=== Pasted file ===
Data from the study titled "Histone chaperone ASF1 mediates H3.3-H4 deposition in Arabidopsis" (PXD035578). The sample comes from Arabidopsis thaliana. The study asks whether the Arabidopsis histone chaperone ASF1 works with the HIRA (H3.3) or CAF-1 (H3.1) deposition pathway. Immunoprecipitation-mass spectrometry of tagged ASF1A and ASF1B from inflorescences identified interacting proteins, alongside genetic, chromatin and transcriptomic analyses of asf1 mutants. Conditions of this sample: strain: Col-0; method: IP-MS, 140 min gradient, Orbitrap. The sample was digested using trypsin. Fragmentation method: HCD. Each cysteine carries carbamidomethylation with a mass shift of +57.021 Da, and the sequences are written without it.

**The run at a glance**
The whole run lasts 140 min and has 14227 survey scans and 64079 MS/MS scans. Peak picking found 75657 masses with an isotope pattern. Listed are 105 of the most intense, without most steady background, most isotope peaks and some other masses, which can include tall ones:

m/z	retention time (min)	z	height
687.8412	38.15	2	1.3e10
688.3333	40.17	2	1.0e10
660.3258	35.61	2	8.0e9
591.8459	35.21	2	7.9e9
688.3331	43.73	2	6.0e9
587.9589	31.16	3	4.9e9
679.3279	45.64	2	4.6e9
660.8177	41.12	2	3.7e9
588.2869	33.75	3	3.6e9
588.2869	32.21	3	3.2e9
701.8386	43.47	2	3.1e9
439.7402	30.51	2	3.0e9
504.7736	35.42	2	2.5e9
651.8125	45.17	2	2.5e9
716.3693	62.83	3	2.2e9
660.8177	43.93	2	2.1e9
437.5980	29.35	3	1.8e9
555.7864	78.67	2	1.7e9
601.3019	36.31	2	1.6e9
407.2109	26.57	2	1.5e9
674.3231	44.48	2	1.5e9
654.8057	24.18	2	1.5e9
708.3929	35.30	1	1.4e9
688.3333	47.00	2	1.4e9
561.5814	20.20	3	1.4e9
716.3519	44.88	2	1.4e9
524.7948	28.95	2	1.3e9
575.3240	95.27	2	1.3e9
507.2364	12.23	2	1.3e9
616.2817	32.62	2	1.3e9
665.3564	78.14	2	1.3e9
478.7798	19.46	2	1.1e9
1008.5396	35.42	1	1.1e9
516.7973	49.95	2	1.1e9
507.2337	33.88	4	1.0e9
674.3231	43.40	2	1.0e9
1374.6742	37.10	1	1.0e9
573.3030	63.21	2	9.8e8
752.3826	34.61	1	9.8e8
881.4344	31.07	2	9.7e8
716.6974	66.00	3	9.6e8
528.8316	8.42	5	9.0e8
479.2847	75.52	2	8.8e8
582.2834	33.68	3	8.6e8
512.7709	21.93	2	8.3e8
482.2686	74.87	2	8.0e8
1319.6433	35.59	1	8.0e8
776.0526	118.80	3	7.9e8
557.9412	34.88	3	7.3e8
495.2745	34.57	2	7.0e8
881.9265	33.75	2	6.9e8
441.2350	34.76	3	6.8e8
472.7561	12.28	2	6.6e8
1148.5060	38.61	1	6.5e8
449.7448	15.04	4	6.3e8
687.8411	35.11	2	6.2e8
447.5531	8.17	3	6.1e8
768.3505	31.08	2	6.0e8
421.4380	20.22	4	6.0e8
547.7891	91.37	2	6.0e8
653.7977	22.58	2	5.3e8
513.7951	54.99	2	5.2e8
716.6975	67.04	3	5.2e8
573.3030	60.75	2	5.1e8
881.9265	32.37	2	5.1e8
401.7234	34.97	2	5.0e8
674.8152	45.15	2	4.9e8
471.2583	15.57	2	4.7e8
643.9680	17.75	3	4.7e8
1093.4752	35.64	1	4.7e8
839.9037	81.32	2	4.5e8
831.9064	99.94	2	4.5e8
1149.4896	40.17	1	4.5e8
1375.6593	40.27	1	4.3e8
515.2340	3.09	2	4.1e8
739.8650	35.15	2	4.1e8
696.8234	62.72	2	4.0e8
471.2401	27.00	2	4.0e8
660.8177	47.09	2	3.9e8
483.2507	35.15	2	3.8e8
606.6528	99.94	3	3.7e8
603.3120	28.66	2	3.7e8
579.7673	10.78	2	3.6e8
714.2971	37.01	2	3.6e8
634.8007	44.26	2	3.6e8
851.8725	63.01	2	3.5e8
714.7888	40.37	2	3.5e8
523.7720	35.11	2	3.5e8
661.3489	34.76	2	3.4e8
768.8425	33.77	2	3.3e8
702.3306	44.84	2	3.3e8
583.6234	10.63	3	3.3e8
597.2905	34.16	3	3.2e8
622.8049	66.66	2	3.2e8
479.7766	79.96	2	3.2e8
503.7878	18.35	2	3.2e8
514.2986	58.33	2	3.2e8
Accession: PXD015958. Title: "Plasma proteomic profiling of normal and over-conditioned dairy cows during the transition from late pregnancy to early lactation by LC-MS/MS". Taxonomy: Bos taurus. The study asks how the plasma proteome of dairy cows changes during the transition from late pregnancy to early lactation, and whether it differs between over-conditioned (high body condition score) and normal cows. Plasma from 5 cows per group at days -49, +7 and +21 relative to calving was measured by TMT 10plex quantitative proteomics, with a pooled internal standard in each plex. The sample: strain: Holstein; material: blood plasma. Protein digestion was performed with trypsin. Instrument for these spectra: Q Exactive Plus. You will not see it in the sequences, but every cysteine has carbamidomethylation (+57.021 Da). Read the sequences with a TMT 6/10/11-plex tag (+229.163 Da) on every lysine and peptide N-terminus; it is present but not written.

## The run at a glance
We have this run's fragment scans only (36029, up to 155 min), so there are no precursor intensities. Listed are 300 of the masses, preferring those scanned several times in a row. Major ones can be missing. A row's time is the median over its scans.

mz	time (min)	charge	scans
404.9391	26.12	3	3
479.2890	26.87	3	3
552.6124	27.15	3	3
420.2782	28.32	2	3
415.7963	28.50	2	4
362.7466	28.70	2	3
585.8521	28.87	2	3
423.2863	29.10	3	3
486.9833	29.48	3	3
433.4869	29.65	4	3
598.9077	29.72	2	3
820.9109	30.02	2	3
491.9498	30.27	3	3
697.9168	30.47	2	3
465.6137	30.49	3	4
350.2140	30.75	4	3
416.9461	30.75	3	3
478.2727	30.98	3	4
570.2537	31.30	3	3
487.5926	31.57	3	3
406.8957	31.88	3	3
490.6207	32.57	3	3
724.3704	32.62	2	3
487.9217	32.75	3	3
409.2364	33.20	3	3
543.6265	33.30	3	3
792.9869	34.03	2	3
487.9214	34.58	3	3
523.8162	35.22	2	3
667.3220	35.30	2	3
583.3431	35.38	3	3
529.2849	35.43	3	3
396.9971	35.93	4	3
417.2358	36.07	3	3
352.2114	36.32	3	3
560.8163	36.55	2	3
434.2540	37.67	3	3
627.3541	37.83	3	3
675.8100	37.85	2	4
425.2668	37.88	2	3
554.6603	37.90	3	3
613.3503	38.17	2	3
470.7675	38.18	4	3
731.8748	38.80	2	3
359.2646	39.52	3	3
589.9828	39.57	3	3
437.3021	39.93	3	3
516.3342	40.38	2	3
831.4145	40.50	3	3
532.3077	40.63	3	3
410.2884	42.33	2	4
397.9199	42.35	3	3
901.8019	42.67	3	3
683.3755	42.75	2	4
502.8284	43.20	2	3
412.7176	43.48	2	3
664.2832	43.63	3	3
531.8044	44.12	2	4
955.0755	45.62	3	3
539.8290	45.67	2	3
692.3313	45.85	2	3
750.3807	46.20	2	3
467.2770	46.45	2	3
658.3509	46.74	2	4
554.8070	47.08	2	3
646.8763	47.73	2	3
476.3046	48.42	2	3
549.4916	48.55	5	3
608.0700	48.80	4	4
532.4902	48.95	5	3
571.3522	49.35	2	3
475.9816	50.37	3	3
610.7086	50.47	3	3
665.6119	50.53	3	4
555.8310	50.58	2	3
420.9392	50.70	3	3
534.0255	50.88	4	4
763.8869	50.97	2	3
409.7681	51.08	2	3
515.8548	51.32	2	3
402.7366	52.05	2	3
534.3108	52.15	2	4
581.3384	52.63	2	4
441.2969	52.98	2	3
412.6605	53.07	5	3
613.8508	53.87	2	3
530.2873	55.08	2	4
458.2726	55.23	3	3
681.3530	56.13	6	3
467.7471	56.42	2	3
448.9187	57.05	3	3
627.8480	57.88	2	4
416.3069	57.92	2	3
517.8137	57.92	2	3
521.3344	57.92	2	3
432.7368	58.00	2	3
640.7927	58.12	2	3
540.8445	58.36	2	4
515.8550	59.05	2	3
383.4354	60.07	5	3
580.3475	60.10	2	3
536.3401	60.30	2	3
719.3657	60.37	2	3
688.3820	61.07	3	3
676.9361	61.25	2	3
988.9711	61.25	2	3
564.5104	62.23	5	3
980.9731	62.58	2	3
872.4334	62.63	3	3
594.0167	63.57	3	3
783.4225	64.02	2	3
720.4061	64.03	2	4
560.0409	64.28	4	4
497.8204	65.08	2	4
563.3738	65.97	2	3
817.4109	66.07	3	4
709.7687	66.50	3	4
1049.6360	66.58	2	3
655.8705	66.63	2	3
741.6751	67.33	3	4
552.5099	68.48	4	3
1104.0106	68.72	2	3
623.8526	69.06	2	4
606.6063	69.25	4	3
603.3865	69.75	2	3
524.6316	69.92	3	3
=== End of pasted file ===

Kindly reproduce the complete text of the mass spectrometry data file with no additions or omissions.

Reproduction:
Data from the study titled "Histone chaperone ASF1 mediates H3.3-H4 deposition in Arabidopsis" (PXD035578). The sample comes from Arabidopsis thaliana. The study asks whether the Arabidopsis histone chaperone ASF1 works with the HIRA (H3.3) or CAF-1 (H3.1) deposition pathway. Immunoprecipitation-mass spectrometry of tagged ASF1A and ASF1B from inflorescences identified interacting proteins, alongside genetic, chromatin and transcriptomic analyses of asf1 mutants. Conditions of this sample: strain: Col-0; method: IP-MS, 140 min gradient, Orbitrap. The sample was digested using trypsin. Fragmentation method: HCD. Each cysteine carries carbamidomethylation with a mass shift of +57.021 Da, and the sequences are written without it.

**The run at a glance**
The whole run lasts 140 min and has 14227 survey scans and 64079 MS/MS scans. Peak picking found 75657 masses with an isotope pattern. Listed are 105 of the most intense, without most steady background, most isotope peaks and some other masses, which can include tall ones:

m/z	retention time (min)	z	height
687.8412	38.15	2	1.3e10
688.3333	40.17	2	1.0e10
660.3258	35.61	2	8.0e9
591.8459	35.21	2	7.9e9
688.3331	43.73	2	6.0e9
587.9589	31.16	3	4.9e9
679.3279	45.64	2	4.6e9
660.8177	41.12	2	3.7e9
588.2869	33.75	3	3.6e9
588.2869	32.21	3	3.2e9
701.8386	43.47	2	3.1e9
439.7402	30.51	2	3.0e9
504.7736	35.42	2	2.5e9
651.8125	45.17	2	2.5e9
716.3693	62.83	3	2.2e9
660.8177	43.93	2	2.1e9
437.5980	29.35	3	1.8e9
555.7864	78.67	2	1.7e9
601.3019	36.31	2	1.6e9
407.2109	26.57	2	1.5e9
674.3231	44.48	2	1.5e9
654.8057	24.18	2	1.5e9
708.3929	35.30	1	1.4e9
688.3333	47.00	2	1.4e9
561.5814	20.20	3	1.4e9
716.3519	44.88	2	1.4e9
524.7948	28.95	2	1.3e9
575.3240	95.27	2	1.3e9
507.2364	12.23	2	1.3e9
616.2817	32.62	2	1.3e9
665.3564	78.14	2	1.3e9
478.7798	19.46	2	1.1e9
1008.5396	35.42	1	1.1e9
516.7973	49.95	2	1.1e9
507.2337	33.88	4	1.0e9
674.3231	43.40	2	1.0e9
1374.6742	37.10	1	1.0e9
573.3030	63.21	2	9.8e8
752.3826	34.61	1	9.8e8
881.4344	31.07	2	9.7e8
716.6974	66.00	3	9.6e8
528.8316	8.42	5	9.0e8
479.2847	75.52	2	8.8e8
582.2834	33.68	3	8.6e8
512.7709	21.93	2	8.3e8
482.2686	74.87	2	8.0e8
1319.6433	35.59	1	8.0e8
776.0526	118.80	3	7.9e8
557.9412	34.88	3	7.3e8
495.2745	34.57	2	7.0e8
881.9265	33.75	2	6.9e8
441.2350	34.76	3	6.8e8
472.7561	12.28	2	6.6e8
1148.5060	38.61	1	6.5e8
449.7448	15.04	4	6.3e8
687.8411	35.11	2	6.2e8
447.5531	8.17	3	6.1e8
768.3505	31.08	2	6.0e8
421.4380	20.22	4	6.0e8
547.7891	91.37	2	6.0e8
653.7977	22.58	2	5.3e8
513.7951	54.99	2	5.2e8
716.6975	67.04	3	5.2e8
573.3030	60.75	2	5.1e8
881.9265	32.37	2	5.1e8
401.7234	34.97	2	5.0e8
674.8152	45.15	2	4.9e8
471.2583	15.57	2	4.7e8
643.9680	17.75	3	4.7e8
1093.4752	35.64	1	4.7e8
839.9037	81.32	2	4.5e8
831.9064	99.94	2	4.5e8
1149.4896	40.17	1	4.5e8
1375.6593	40.27	1	4.3e8
515.2340	3.09	2	4.1e8
739.8650	35.15	2	4.1e8
696.8234	62.72	2	4.0e8
471.2401	27.00	2	4.0e8
660.8177	47.09	2	3.9e8
483.2507	35.15	2	3.8e8
606.6528	99.94	3	3.7e8
603.3120	28.66	2	3.7e8
579.7673	10.78	2	3.6e8
714.2971	37.01	2	3.6e8
634.8007	44.26	2	3.6e8
851.8725	63.01	2	3.5e8
714.7888	40.37	2	3.5e8
523.7720	35.11	2	3.5e8
661.3489	34.76	2	3.4e8
768.8425	33.77	2	3.3e8
702.3306	44.84	2	3.3e8
583.6234	10.63	3	3.3e8
597.2905	34.16	3	3.2e8
622.8049	66.66	2	3.2e8
479.7766	79.96	2	3.2e8
503.7878	18.35	2	3.2e8
514.2986	58.33	2	3.2e8
Accession: PXD015958. Title: "Plasma proteomic profiling of normal and over-conditioned dairy cows during the transition from late pregnancy to early lactation by LC-MS/MS". Taxonomy: Bos taurus. The study asks how the plasma proteome of dairy cows changes during the transition from late pregnancy to early lactation, and whether it differs between over-conditioned (high body condition score) and normal cows. Plasma from 5 cows per group at days -49, +7 and +21 relative to calving was measured by TMT 10plex quantitative proteomics, with a pooled internal standard in each plex. The sample: strain: Holstein; material: blood plasma. Protein digestion was performed with trypsin. Instrument for these spectra: Q Exactive Plus. You will not see it in the sequences, but every cysteine has carbamidomethylation (+57.021 Da). Read the sequences with a TMT 6/10/11-plex tag (+229.163 Da) on every lysine and peptide N-terminus; it is present but not written.

## The run at a glance
We have this run's fragment scans only (36029, up to 155 min), so there are no precursor intensities. Listed are 300 of the masses, preferring those scanned several times in a row. Major ones can be missing. A row's time is the median over its scans.

mz	time (min)	charge	scans
404.9391	26.12	3	3
479.2890	26.87	3	3
552.6124	27.15	3	3
420.2782	28.32	2	3
415.7963	28.50	2	4
362.7466	28.70	2	3
585.8521	28.87	2	3
423.2863	29.10	3	3
486.9833	29.48	3	3
433.4869	29.65	4	3
598.9077	29.72	2	3
820.9109	30.02	2	3
491.9498	30.27	3	3
697.9168	30.47	2	3
465.6137	30.49	3	4
350.2140	30.75	4	3
416.9461	30.75	3	3
478.2727	30.98	3	4
570.2537	31.30	3	3
487.5926	31.57	3	3
406.8957	31.88	3	3
490.6207	32.57	3	3
724.3704	32.62	2	3
487.9217	32.75	3	3
409.2364	33.20	3	3
543.6265	33.30	3	3
792.9869	34.03	2	3
487.9214	34.58	3	3
523.8162	35.22	2	3
667.3220	35.30	2	3
583.3431	35.38	3	3
529.2849	35.43	3	3
396.9971	35.93	4	3
417.2358	36.07	3	3
352.2114	36.32	3	3
560.8163	36.55	2	3
434.2540	37.67	3	3
627.3541	37.83	3	3
675.8100	37.85	2	4
425.2668	37.88	2	3
554.6603	37.90	3	3
613.3503	38.17	2	3
470.7675	38.18	4	3
731.8748	38.80	2	3
359.2646	39.52	3	3
589.9828	39.57	3	3
437.3021	39.93	3	3
516.3342	40.38	2	3
831.4145	40.50	3	3
532.3077	40.63	3	3
410.2884	42.33	2	4
397.9199	42.35	3	3
901.8019	42.67	3	3
683.3755	42.75	2	4
502.8284	43.20	2	3
412.7176	43.48	2	3
664.2832	43.63	3	3
531.8044	44.12	2	4
955.0755	45.62	3	3
539.8290	45.67	2	3
692.3313	45.85	2	3
750.3807	46.20	2	3
467.2770	46.45	2	3
658.3509	46.74	2	4
554.8070	47.08	2	3
646.8763	47.73	2	3
476.3046	48.42	2	3
549.4916	48.55	5	3
608.0700	48.80	4	4
532.4902	48.95	5	3
571.3522	49.35	2	3
475.9816	50.37	3	3
610.7086	50.47	3	3
665.6119	50.53	3	4
555.8310	50.58	2	3
420.9392	50.70	3	3
534.0255	50.88	4	4
763.8869	50.97	2	3
409.7681	51.08	2	3
515.8548	51.32	2	3
402.7366	52.05	2	3
534.3108	52.15	2	4
581.3384	52.63	2	4
441.2969	52.98	2	3
412.6605	53.07	5	3
613.8508	53.87	2	3
530.2873	55.08	2	4
458.2726	55.23	3	3
681.3530	56.13	6	3
467.7471	56.42	2	3
448.9187	57.05	3	3
627.8480	57.88	2	4
416.3069	57.92	2	3
517.8137	57.92	2	3
521.3344	57.92	2	3
432.7368	58.00	2	3
640.7927	58.12	2	3
540.8445	58.36	2	4
515.8550	59.05	2	3
383.4354	60.07	5	3
580.3475	60.10	2	3
536.3401	60.30	2	3
719.3657	60.37	2	3
688.3820	61.07	3	3
676.9361	61.25	2	3
988.9711	61.25	2	3
564.5104	62.23	5	3
980.9731	62.58	2	3
872.4334	62.63	3	3
594.0167	63.57	3	3
783.4225	64.02	2	3
720.4061	64.03	2	4
560.0409	64.28	4	4
497.8204	65.08	2	4
563.3738	65.97	2	3
817.4109	66.07	3	4
709.7687	66.50	3	4
1049.6360	66.58	2	3
655.8705	66.63	2	3
741.6751	67.33	3	4
552.5099	68.48	4	3
1104.0106	68.72	2	3
623.8526	69.06	2	4
606.6063	69.25	4	3
603.3865	69.75	2	3
524.6316	69.92	3	3